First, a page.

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When Emotional Intelligence Goes Wrong

emotional intelligence

“People skills” are almost always assumed to be a good thing. Search employment ads and you will find them listed as a qualification for a startling array of jobs, including Applebee’s host, weight-loss specialist, CEO, shoe salesperson, and (no joke) animal-care coordinator. The notion that people smarts might help you succeed got a boost a quarter century ago, when the phrase emotional intelligence, or EI, entered the mainstream. Coined in a 1990 study, the term was popularized by Daniel Goleman’s 1995 book. Since then, scores of researchers have shown how being in touch with feelings—both your own and other people’s—gives you an edge: compared with people who have average EI, those with high EI do better at work, have fewer health problems, and report greater life satisfaction.

There’s a catch, though: other researchers have recently examined what they call “the dark side” of EI, and their findings suggest an unnerving link between understanding people and using them. Last year, a group of Austrian psychologists reported a correlation between EI and narcissism, raising the possibility that narcissists with high EI might use their “charming, interesting, and even seductive” qualities for “malicious purposes,” such as deceiving others. Similarly, a 2014 study linked “narcissistic exploitativeness” with “emotion recognition”—those who were prone to manipulating others were better at reading them.

Another study found that “Machiavellians” (those who rated high on a scale of “Machiavellianism”—essentially, manipulativeness) with high EI were more likely to have publicly embarrassed someone else for self-promotional reasons. Happily for the rest of us, there don’t seem to be many emotionally intelligent Machiavellians on the loose—Scottish researchers found Machiavellianism to be inversely correlated with EI.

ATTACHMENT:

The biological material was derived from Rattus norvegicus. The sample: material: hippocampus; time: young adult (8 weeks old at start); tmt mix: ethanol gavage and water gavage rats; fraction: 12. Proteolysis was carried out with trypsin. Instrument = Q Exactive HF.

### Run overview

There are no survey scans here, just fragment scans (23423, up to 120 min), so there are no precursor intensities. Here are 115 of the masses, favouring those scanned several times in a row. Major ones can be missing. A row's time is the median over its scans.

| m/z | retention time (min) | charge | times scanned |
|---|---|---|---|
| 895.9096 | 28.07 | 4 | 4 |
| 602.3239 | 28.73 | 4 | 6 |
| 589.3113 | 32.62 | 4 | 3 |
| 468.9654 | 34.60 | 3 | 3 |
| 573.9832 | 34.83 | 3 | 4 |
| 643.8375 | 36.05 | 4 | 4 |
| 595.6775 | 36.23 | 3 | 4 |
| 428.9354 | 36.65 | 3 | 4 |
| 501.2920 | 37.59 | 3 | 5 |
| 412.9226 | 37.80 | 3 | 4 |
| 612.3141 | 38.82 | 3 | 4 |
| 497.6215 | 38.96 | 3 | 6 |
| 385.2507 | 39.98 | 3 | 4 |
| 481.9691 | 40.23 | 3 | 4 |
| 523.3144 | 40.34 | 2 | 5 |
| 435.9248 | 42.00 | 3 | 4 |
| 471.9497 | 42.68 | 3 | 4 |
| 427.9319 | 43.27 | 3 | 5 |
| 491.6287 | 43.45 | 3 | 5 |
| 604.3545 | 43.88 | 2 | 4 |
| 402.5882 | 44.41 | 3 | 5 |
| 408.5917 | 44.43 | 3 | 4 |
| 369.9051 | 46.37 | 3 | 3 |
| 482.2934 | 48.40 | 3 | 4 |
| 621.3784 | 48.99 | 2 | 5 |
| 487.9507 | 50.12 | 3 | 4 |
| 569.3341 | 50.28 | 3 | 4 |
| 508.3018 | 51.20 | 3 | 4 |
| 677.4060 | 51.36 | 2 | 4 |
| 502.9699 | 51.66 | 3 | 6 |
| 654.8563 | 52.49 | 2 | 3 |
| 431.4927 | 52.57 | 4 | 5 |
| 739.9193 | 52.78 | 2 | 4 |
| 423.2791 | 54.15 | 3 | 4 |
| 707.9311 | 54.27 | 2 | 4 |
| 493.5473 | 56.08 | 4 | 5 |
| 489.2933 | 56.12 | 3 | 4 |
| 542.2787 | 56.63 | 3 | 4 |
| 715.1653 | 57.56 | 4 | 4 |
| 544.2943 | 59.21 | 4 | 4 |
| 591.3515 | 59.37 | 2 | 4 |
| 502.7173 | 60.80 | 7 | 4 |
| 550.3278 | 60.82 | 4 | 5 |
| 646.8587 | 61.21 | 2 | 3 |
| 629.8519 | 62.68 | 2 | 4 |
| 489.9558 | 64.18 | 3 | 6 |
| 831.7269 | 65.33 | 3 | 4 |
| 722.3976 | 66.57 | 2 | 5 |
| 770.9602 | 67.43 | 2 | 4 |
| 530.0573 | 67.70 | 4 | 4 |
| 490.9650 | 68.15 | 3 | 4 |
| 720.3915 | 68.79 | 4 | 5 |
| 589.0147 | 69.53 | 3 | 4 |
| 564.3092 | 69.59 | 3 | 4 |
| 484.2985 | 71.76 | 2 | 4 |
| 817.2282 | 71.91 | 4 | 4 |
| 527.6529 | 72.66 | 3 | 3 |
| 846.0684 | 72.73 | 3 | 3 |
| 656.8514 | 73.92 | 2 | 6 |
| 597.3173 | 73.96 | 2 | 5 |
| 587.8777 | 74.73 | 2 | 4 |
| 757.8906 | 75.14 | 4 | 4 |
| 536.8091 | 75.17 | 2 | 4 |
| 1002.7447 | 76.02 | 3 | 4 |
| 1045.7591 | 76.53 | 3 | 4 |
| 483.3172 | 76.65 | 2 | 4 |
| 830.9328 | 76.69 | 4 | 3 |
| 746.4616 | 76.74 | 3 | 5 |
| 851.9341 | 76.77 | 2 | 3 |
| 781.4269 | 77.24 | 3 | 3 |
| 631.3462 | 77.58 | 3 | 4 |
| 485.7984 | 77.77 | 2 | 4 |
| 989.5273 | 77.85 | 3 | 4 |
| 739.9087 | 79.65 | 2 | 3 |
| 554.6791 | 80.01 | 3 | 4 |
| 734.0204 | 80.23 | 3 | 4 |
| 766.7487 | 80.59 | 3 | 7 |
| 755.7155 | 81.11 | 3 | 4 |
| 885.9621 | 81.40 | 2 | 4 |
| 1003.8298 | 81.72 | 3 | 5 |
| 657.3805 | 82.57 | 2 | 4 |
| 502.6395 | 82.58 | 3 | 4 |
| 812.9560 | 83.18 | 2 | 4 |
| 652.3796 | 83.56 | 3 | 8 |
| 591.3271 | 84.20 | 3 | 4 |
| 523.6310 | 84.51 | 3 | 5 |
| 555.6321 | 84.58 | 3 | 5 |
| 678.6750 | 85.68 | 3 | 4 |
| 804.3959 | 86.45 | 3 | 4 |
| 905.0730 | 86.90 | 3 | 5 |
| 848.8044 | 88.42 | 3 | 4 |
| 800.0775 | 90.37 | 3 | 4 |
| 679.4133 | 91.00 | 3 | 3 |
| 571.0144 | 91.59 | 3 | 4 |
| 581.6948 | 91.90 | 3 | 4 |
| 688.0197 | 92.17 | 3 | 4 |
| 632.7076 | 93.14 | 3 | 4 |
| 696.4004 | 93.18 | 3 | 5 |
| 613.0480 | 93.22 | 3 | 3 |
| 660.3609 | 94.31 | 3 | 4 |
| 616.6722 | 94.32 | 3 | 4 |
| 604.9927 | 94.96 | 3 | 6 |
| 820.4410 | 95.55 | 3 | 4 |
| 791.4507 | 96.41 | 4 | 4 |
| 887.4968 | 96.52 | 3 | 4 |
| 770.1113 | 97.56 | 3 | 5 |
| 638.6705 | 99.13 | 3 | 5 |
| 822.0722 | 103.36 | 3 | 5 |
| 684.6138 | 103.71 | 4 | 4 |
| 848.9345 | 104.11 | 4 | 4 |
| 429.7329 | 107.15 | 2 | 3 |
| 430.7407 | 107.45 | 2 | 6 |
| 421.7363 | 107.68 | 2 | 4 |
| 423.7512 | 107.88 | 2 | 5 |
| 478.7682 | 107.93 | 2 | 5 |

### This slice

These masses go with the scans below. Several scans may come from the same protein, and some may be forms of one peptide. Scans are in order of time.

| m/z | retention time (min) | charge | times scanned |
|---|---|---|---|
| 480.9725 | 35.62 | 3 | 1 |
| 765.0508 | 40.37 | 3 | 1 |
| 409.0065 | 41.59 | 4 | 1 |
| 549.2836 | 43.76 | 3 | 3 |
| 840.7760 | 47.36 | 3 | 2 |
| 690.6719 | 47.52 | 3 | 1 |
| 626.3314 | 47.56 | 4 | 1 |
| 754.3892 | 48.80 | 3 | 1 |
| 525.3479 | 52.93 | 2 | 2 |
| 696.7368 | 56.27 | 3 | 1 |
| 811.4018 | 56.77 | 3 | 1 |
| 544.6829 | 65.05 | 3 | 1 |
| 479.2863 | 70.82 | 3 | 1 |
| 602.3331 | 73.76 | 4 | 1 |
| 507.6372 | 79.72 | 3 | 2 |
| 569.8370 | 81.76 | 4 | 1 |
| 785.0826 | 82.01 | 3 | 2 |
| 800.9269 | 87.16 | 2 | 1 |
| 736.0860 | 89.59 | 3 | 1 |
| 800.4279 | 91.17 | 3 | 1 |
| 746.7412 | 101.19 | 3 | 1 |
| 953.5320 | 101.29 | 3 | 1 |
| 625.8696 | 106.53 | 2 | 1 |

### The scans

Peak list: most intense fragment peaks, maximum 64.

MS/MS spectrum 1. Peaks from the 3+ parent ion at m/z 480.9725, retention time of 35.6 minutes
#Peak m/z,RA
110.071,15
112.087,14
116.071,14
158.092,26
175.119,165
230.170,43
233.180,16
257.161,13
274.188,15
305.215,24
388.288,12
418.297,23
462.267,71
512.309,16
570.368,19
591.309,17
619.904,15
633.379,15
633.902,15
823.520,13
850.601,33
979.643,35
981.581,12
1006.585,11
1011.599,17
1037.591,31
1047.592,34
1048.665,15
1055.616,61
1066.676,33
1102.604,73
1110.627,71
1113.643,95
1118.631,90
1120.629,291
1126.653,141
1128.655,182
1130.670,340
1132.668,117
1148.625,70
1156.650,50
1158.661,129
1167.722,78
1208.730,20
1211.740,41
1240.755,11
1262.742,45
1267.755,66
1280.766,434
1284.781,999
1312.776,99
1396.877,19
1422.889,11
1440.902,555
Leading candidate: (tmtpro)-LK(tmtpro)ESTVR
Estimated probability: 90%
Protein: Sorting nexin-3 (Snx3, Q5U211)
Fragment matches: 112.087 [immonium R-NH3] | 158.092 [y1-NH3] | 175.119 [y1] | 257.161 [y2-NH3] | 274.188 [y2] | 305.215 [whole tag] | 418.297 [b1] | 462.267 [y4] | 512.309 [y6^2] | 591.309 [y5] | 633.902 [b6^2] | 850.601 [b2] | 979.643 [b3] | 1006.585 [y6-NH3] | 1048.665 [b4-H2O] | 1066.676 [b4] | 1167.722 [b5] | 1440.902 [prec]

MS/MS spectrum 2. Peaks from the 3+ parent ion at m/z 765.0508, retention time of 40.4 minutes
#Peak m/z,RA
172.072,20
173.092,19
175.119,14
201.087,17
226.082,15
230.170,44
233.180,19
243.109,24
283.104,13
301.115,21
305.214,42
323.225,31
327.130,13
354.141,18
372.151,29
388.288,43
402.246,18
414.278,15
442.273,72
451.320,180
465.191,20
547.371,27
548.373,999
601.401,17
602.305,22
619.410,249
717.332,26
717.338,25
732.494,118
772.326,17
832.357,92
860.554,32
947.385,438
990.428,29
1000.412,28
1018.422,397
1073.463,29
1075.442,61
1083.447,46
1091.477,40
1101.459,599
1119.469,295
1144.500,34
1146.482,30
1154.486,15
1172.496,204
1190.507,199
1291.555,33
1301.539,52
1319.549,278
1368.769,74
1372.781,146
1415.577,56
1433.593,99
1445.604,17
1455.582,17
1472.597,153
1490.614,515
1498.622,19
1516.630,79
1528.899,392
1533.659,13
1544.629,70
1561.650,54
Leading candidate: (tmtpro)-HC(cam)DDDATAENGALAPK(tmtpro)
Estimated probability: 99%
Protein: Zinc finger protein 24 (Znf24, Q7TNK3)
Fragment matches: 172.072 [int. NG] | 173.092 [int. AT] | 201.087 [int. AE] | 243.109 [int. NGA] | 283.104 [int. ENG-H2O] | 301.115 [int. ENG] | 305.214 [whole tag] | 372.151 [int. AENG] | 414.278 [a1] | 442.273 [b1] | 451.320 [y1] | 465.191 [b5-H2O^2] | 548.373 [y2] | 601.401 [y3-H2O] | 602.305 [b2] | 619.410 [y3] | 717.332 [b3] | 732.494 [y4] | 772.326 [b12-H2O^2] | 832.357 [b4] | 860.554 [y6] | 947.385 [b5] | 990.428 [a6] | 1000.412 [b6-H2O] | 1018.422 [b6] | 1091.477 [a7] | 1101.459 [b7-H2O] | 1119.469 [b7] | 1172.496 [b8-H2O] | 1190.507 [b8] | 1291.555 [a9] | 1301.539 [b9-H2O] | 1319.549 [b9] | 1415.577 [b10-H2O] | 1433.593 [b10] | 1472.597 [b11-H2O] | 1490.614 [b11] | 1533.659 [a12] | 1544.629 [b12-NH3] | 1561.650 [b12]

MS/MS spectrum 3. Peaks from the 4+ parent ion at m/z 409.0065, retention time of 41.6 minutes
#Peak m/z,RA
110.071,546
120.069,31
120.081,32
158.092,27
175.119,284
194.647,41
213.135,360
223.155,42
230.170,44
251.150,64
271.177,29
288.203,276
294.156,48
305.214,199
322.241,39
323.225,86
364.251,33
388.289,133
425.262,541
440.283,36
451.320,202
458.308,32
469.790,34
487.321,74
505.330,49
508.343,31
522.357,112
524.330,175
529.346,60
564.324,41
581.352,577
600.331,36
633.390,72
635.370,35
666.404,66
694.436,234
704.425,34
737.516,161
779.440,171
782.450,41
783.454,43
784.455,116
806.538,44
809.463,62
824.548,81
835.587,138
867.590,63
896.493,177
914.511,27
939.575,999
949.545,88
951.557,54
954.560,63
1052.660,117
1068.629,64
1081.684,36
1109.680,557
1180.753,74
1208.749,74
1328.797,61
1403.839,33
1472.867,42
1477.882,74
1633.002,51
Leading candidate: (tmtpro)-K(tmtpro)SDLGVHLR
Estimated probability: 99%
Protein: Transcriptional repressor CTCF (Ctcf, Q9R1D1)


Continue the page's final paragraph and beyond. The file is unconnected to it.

Less happily, at least for those of us with jobs, the workplace seems to provide ample opportunities for people with high EI—be they narcissists, Machiavellians, or everyday strivers—to behave deviously. A 2010 journal article reviewed “self-serving” uses of EI in office settings, such as “focusing on strategically important targets” (subordinates, rivals, supervisors) and working to “distort, block or amplify rumors, gossip, and other types of emotion-laden information”.

Finally, a note of caution to those hoping high EI might help them get ahead: it is not always an asset. In a 2013 study, college students were shown news footage of people pleading for a missing family member’s return—half of whom were in fact responsible for the person’s disappearance. When the students rated the sincerity of these pleas, those with higher EI were more likely to be duped, perhaps due to overconfidence in their ability to read others. So don’t underestimate people skills—but don’t overestimate them, either. Reading emotions doesn’t mean you can read minds.

Published: April 2015. By ANDREW GIAMBRONE
Copyright © 2015 by The Atlantic Monthly Group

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